The Steampunk Society Game Rules
Copyright 2021 by M.E. Brines
Changes to previous edition in red
In the Steampunk Society Game, players role-play noble electors in a steampunk Victorian-era Holy Roman Empire. (It's The King's Dilemma crossed with a role-playing game.) A maximum of 32 players act as a team to resolve one or more "dilemmas" to thwart external enemies or internal revolutionaries scheming to subjugate or dissolve the empire. How those dilemmas are resolved sets up the next turn's situation. The object of the game is to preserve the empire through a series of crises threatening its demise. The Empire is an archaic multi-ethnic monstrosity, inhabited by restive and rebellious peasants and surrounded by hostile powers in a dangerous world. Players could steer the empire in any direction, transforming it into a multi-national force for "good," trying to dominate the world, or anything in between. The game only ends—and the players lose—if the empire is conquered or dissolved. Can YOU preserve and modernize the empire?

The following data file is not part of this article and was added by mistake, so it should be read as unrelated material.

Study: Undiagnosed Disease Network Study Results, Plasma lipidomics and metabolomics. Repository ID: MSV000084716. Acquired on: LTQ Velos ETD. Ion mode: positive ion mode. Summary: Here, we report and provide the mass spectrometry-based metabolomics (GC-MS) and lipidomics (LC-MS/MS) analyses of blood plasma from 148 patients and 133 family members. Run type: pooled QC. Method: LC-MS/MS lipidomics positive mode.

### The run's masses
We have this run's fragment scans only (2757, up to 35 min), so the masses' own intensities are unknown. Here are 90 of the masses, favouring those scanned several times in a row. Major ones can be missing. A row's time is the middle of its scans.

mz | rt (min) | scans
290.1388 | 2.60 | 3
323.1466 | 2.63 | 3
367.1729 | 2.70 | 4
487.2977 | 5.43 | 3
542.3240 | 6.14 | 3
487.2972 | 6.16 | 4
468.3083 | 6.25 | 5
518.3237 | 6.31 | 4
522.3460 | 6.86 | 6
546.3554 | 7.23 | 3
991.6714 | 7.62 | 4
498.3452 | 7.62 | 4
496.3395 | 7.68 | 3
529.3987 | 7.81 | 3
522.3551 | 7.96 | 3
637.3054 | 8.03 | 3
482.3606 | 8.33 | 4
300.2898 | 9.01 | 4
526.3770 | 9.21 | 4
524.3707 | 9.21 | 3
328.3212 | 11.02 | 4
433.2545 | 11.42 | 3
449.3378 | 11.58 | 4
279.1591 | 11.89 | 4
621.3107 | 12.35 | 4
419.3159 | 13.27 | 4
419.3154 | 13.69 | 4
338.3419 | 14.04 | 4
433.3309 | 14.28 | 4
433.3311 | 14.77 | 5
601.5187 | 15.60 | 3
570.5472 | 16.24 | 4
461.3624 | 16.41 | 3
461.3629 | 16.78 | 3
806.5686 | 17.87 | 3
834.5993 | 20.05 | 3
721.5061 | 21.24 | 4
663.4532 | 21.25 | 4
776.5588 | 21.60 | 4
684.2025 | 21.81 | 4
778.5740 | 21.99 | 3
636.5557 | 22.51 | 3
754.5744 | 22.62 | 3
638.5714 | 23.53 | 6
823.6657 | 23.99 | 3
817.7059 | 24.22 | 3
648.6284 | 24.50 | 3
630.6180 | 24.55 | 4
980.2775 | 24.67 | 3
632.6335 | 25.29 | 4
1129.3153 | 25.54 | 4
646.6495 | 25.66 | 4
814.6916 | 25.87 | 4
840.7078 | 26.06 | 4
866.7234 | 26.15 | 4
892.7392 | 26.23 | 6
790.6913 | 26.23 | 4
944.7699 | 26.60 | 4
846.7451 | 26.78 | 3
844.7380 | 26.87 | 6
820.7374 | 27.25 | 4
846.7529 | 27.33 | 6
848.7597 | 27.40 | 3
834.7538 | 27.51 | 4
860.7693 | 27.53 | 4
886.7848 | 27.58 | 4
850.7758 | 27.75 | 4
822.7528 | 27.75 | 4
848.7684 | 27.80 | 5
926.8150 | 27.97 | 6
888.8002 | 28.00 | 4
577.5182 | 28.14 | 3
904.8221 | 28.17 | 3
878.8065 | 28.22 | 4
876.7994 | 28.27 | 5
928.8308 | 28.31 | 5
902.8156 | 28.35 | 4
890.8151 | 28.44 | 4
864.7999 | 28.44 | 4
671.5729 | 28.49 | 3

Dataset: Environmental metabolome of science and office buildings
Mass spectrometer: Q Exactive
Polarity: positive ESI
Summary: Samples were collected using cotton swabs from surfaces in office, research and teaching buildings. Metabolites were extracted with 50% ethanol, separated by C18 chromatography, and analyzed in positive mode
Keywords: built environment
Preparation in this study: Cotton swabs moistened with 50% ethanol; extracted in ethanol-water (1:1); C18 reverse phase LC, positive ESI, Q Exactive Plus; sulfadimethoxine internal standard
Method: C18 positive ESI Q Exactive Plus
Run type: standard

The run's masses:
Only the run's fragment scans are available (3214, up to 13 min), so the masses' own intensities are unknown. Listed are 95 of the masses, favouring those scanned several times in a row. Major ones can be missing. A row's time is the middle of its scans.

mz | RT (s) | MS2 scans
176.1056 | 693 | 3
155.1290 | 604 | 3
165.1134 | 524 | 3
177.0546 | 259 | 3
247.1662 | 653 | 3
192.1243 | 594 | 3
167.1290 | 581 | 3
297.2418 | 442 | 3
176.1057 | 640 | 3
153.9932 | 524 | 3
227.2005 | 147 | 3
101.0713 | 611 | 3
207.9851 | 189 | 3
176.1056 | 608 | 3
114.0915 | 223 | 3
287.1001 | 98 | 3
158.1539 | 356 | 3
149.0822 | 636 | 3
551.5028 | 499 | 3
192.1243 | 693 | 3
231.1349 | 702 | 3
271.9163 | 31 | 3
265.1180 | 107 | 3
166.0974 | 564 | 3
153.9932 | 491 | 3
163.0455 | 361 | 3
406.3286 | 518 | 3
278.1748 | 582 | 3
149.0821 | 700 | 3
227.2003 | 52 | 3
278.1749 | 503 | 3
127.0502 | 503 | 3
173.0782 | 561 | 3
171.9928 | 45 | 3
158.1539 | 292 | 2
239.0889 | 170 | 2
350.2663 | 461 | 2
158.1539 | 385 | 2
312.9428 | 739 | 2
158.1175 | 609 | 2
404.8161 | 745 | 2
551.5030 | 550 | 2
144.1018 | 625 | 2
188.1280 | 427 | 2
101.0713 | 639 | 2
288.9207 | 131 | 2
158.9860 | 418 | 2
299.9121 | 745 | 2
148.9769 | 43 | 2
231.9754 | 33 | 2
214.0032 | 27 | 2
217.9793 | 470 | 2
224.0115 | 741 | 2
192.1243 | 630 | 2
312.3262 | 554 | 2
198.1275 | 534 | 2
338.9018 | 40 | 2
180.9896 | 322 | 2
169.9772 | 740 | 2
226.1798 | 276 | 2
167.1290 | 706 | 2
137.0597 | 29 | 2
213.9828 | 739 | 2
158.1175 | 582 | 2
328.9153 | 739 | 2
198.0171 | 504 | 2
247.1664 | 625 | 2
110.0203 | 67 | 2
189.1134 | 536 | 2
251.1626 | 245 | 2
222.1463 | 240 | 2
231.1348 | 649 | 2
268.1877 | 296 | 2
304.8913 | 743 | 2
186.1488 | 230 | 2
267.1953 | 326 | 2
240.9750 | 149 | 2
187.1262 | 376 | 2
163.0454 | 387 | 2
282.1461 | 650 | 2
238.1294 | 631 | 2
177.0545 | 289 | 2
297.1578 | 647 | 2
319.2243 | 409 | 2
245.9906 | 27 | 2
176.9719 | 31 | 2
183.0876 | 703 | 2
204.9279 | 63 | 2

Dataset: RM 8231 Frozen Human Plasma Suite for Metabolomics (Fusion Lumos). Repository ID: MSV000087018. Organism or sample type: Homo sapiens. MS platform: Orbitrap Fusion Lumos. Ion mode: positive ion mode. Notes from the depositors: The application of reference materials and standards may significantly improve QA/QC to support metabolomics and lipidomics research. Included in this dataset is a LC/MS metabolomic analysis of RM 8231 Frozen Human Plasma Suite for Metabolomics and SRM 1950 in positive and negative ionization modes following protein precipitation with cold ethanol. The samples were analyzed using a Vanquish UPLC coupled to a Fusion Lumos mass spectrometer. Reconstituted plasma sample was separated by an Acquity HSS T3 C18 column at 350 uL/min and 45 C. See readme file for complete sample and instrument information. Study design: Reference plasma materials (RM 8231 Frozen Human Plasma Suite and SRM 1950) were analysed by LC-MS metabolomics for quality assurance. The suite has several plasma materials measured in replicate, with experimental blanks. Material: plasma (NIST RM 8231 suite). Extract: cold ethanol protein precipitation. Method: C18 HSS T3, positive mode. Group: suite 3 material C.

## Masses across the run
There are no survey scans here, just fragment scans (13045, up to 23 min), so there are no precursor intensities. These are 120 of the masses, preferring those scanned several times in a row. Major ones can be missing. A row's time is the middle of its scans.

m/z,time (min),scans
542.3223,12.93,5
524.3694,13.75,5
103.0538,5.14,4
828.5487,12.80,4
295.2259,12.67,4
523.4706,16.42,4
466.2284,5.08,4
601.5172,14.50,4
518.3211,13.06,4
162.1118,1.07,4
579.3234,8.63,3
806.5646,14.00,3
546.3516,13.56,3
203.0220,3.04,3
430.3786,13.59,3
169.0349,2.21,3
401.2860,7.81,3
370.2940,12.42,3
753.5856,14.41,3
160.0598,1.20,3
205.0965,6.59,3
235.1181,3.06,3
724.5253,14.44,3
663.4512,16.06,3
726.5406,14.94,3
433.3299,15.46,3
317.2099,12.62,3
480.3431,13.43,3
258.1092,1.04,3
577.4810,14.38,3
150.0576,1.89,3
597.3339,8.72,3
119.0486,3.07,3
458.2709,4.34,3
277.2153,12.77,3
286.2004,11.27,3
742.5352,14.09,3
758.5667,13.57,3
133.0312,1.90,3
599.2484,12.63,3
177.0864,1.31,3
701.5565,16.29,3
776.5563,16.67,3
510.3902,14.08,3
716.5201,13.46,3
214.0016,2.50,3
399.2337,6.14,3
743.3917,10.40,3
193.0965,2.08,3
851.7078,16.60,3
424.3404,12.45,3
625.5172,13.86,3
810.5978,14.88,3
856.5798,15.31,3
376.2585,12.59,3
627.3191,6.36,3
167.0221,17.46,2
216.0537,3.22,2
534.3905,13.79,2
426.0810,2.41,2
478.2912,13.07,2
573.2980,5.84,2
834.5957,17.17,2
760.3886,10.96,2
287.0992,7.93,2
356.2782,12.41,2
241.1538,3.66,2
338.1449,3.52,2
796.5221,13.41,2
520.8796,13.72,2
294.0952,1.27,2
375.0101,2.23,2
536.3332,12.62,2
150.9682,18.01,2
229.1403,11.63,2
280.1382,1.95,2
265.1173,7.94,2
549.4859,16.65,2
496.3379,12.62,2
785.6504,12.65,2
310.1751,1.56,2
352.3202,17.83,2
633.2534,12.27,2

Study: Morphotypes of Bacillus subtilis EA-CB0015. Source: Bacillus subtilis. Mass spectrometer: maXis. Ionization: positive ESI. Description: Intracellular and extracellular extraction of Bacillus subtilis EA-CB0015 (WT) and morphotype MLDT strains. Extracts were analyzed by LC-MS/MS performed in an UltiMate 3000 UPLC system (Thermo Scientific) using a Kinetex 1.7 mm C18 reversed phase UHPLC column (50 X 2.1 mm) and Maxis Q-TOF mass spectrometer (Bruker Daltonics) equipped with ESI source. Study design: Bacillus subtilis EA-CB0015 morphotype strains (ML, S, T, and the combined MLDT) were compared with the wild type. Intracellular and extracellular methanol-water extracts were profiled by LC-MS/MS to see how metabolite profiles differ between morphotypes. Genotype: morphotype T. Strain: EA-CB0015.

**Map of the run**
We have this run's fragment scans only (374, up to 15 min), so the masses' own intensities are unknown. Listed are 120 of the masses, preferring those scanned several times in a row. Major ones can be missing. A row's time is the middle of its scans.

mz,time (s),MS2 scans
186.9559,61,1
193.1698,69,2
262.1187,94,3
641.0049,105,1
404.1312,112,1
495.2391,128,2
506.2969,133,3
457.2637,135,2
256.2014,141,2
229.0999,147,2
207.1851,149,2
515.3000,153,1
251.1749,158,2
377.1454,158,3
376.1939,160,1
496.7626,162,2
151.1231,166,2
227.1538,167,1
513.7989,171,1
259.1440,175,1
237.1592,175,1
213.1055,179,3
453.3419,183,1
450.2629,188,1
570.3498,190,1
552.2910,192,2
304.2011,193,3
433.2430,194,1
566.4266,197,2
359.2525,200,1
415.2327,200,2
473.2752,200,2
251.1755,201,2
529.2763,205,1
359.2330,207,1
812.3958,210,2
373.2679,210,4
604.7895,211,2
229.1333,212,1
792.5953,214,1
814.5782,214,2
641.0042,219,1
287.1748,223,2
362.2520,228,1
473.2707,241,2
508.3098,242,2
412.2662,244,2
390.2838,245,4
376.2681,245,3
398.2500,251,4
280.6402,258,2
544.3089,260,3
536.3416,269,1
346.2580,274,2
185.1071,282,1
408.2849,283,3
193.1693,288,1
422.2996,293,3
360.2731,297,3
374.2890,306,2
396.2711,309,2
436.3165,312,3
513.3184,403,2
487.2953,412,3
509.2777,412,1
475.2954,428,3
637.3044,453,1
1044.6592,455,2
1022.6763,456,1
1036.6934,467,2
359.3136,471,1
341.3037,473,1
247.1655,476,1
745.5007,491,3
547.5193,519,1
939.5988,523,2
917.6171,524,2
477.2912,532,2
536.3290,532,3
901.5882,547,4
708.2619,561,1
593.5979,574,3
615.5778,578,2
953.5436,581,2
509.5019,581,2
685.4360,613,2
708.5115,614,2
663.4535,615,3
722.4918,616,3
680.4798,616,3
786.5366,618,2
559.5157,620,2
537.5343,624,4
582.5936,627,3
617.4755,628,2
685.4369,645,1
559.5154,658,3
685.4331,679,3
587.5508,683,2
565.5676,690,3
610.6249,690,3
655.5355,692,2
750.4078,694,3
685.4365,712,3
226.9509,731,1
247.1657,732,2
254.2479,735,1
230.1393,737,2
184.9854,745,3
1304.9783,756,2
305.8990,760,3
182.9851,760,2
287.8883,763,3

Set in an alternate universe where Austria and Russia partitioned Prussia during the Seven Years War. In July 1806, the formation of the French-dominated Confederation of the Rhine, comprising a majority of the electors, made it possible that Napoleon could be elected Holy Roman Emperor. To forestall this, instead of dissolving the Holy Roman Empire, Emperor Francis II broadened the electorate to include all imperial princes, making a total of 33 electors, the majority outside the area of French domination.
It's now a generation after Napoleon's defeat and the restoration of a king to the French throne. The Holy Roman Empire stretches in the west from the French border along the Rhine, eastward to Russian Poland and south as far as Venice in Italy and the Danube River that forms the border with Turkey.
Emperor Ferdinand, being of unsound mind, is incapable of ruling. Affairs of state are conducted by a council of imperial electors led by Chancellor Metternich and the emperor's uncle, the Archduke Louis. The chancellor appoints ministers and military officers but matters of state must be decided by the council. Resolutions (called dilemmas) pass if the aye votes outnumber the nay votes in the Imperial Diet (Reichstag.) The electors also administer the empire.